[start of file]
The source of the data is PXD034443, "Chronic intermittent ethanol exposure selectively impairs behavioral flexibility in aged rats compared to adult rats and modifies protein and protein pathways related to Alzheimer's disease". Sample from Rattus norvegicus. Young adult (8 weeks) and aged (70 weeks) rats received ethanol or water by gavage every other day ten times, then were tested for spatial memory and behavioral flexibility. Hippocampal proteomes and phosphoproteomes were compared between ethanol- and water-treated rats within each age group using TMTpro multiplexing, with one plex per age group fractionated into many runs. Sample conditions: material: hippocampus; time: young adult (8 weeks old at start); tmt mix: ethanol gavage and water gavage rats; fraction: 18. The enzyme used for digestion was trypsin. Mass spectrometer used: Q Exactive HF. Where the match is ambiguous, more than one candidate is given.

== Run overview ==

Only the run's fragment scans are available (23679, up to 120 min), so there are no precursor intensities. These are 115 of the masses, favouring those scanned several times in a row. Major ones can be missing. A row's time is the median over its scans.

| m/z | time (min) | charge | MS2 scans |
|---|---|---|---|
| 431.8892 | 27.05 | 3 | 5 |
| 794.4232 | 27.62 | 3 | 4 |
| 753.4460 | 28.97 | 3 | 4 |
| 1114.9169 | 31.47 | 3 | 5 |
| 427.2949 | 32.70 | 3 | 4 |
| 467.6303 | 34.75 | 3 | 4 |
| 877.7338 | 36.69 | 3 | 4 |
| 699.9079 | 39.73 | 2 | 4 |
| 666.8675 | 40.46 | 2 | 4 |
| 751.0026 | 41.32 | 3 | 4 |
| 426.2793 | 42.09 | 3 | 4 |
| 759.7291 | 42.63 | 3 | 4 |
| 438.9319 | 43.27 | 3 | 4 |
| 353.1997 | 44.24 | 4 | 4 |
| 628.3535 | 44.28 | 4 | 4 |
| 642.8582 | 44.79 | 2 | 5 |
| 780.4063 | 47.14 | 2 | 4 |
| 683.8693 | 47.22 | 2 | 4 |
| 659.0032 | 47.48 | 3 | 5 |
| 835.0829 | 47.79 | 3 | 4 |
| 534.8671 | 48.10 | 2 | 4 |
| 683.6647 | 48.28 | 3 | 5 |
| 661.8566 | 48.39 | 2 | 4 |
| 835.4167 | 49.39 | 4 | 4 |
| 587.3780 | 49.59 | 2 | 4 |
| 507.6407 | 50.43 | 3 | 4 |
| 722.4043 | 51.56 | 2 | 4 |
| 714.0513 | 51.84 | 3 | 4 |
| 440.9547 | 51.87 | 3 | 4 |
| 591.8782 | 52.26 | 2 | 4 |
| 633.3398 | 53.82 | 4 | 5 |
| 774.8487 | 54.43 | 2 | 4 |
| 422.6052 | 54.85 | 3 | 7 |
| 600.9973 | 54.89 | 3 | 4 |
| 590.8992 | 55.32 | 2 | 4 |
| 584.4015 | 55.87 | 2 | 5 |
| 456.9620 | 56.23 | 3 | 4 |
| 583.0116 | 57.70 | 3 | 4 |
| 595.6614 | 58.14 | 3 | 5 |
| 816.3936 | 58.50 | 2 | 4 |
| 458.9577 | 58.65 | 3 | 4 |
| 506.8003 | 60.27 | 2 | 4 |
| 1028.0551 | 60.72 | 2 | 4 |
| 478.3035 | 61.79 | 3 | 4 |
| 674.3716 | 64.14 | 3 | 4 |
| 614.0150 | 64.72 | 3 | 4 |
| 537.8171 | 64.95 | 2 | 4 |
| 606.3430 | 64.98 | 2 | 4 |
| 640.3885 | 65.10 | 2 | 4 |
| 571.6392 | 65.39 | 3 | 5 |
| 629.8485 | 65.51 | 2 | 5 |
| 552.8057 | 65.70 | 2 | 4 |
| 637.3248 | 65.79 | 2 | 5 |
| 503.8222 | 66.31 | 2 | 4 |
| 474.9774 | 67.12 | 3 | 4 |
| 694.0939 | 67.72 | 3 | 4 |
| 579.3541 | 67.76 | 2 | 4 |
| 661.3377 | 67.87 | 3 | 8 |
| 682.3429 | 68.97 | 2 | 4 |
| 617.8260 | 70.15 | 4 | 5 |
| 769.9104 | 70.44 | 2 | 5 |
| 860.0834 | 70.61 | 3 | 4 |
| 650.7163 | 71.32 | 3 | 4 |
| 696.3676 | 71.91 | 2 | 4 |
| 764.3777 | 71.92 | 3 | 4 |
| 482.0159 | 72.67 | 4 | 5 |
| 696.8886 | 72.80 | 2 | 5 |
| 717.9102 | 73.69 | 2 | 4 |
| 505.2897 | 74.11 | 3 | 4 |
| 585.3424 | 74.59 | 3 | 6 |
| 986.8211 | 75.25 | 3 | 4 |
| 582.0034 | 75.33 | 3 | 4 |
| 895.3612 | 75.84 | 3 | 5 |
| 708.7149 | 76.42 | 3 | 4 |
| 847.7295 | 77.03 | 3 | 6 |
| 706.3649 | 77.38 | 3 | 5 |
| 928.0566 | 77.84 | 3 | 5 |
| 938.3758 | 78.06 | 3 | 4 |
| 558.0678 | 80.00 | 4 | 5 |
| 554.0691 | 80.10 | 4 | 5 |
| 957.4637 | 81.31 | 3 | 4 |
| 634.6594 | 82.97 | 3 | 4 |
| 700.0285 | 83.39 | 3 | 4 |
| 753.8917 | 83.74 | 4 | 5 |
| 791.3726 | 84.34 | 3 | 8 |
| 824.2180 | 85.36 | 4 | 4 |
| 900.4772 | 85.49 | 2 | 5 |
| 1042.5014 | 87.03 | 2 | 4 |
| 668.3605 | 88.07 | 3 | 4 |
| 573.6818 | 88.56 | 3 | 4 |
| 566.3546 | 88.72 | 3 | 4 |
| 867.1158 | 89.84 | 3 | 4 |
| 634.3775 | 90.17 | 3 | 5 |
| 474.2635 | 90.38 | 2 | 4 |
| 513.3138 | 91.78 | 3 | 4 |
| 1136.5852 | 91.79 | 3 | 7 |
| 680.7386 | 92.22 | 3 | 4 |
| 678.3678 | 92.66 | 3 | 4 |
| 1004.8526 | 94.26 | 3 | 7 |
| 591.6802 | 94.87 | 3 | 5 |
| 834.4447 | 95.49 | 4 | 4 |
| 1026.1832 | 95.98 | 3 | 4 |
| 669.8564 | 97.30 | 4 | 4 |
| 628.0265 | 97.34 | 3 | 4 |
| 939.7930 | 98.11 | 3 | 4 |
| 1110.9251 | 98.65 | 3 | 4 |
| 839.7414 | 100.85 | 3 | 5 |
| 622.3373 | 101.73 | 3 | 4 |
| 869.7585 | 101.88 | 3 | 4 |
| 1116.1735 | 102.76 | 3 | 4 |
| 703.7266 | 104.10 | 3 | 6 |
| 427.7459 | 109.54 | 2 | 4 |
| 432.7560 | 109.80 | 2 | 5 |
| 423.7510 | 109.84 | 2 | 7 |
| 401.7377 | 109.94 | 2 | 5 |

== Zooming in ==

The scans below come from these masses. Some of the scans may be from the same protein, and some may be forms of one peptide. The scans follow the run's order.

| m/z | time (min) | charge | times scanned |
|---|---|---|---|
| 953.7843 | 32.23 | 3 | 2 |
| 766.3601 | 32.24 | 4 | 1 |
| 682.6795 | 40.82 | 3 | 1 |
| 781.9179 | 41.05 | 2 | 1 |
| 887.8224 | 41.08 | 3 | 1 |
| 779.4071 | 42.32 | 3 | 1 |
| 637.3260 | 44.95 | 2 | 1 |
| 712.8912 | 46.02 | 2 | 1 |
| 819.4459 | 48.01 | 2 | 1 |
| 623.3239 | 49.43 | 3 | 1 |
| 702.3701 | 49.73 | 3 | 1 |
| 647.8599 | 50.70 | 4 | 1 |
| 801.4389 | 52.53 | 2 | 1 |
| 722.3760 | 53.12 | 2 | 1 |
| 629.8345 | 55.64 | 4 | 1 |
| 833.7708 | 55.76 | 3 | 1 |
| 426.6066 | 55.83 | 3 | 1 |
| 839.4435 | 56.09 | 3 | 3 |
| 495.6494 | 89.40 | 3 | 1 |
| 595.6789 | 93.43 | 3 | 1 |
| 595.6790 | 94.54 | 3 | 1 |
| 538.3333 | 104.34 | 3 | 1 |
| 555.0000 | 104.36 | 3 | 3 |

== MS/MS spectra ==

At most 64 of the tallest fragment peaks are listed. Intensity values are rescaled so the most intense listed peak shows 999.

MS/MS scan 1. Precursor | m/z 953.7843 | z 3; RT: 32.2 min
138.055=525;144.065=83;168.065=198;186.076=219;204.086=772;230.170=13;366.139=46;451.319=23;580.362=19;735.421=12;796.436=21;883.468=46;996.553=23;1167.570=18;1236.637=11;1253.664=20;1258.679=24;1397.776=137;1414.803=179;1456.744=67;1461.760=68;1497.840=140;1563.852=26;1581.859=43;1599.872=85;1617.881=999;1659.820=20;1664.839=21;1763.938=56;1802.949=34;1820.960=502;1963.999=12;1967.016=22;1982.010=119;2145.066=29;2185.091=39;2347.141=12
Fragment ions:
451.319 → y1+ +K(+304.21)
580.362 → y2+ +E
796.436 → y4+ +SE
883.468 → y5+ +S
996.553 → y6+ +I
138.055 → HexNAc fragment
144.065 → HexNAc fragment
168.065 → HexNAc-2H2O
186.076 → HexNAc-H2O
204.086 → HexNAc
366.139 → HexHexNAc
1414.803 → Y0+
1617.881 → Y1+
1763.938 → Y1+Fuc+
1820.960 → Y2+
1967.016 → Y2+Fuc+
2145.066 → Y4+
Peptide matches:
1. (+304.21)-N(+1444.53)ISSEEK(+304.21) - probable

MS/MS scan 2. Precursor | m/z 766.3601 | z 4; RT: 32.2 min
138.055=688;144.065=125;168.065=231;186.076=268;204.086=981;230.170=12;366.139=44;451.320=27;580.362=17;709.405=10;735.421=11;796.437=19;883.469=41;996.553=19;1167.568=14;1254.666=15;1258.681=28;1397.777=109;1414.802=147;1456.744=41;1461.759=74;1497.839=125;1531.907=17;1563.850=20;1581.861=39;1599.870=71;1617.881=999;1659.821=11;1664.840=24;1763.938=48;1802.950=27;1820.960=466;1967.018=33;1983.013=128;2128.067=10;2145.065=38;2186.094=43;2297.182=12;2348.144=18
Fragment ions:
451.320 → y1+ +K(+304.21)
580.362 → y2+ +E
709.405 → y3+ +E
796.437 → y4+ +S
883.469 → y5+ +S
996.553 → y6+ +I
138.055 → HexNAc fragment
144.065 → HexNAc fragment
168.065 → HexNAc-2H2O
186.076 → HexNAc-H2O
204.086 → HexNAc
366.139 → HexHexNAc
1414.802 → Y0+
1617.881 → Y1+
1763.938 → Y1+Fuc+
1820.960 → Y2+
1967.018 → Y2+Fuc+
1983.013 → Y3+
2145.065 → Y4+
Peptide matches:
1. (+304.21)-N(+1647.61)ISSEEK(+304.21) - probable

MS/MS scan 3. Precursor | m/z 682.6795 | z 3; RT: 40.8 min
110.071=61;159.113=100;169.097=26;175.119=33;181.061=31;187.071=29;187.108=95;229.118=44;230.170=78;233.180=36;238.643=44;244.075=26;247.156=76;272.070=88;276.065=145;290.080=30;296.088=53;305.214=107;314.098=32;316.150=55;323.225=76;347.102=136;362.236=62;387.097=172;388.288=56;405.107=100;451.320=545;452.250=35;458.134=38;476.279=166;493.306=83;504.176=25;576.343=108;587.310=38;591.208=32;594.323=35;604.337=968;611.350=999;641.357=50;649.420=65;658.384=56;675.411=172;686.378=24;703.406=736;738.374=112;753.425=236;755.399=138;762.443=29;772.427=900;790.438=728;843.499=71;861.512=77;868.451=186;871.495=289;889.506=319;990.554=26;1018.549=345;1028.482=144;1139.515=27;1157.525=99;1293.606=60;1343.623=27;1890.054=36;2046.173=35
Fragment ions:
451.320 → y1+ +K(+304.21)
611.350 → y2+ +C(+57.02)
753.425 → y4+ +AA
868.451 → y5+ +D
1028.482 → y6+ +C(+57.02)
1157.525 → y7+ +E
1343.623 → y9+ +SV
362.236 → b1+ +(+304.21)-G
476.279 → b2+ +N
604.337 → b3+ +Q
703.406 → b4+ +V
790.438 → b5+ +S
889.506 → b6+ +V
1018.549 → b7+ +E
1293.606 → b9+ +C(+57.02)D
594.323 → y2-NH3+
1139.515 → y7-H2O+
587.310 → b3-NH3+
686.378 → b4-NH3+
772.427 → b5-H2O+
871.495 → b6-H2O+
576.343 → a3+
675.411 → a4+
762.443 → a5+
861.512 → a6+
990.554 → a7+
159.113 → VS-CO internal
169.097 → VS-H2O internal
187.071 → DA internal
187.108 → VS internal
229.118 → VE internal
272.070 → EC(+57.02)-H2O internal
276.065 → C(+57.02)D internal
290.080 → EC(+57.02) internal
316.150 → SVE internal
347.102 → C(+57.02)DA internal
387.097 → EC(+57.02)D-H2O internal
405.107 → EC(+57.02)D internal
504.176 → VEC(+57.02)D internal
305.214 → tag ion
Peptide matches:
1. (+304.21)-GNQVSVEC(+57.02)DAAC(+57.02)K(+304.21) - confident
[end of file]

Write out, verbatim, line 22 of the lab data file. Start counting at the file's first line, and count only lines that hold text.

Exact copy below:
| 780.4063 | 47.14 | 2 | 4 |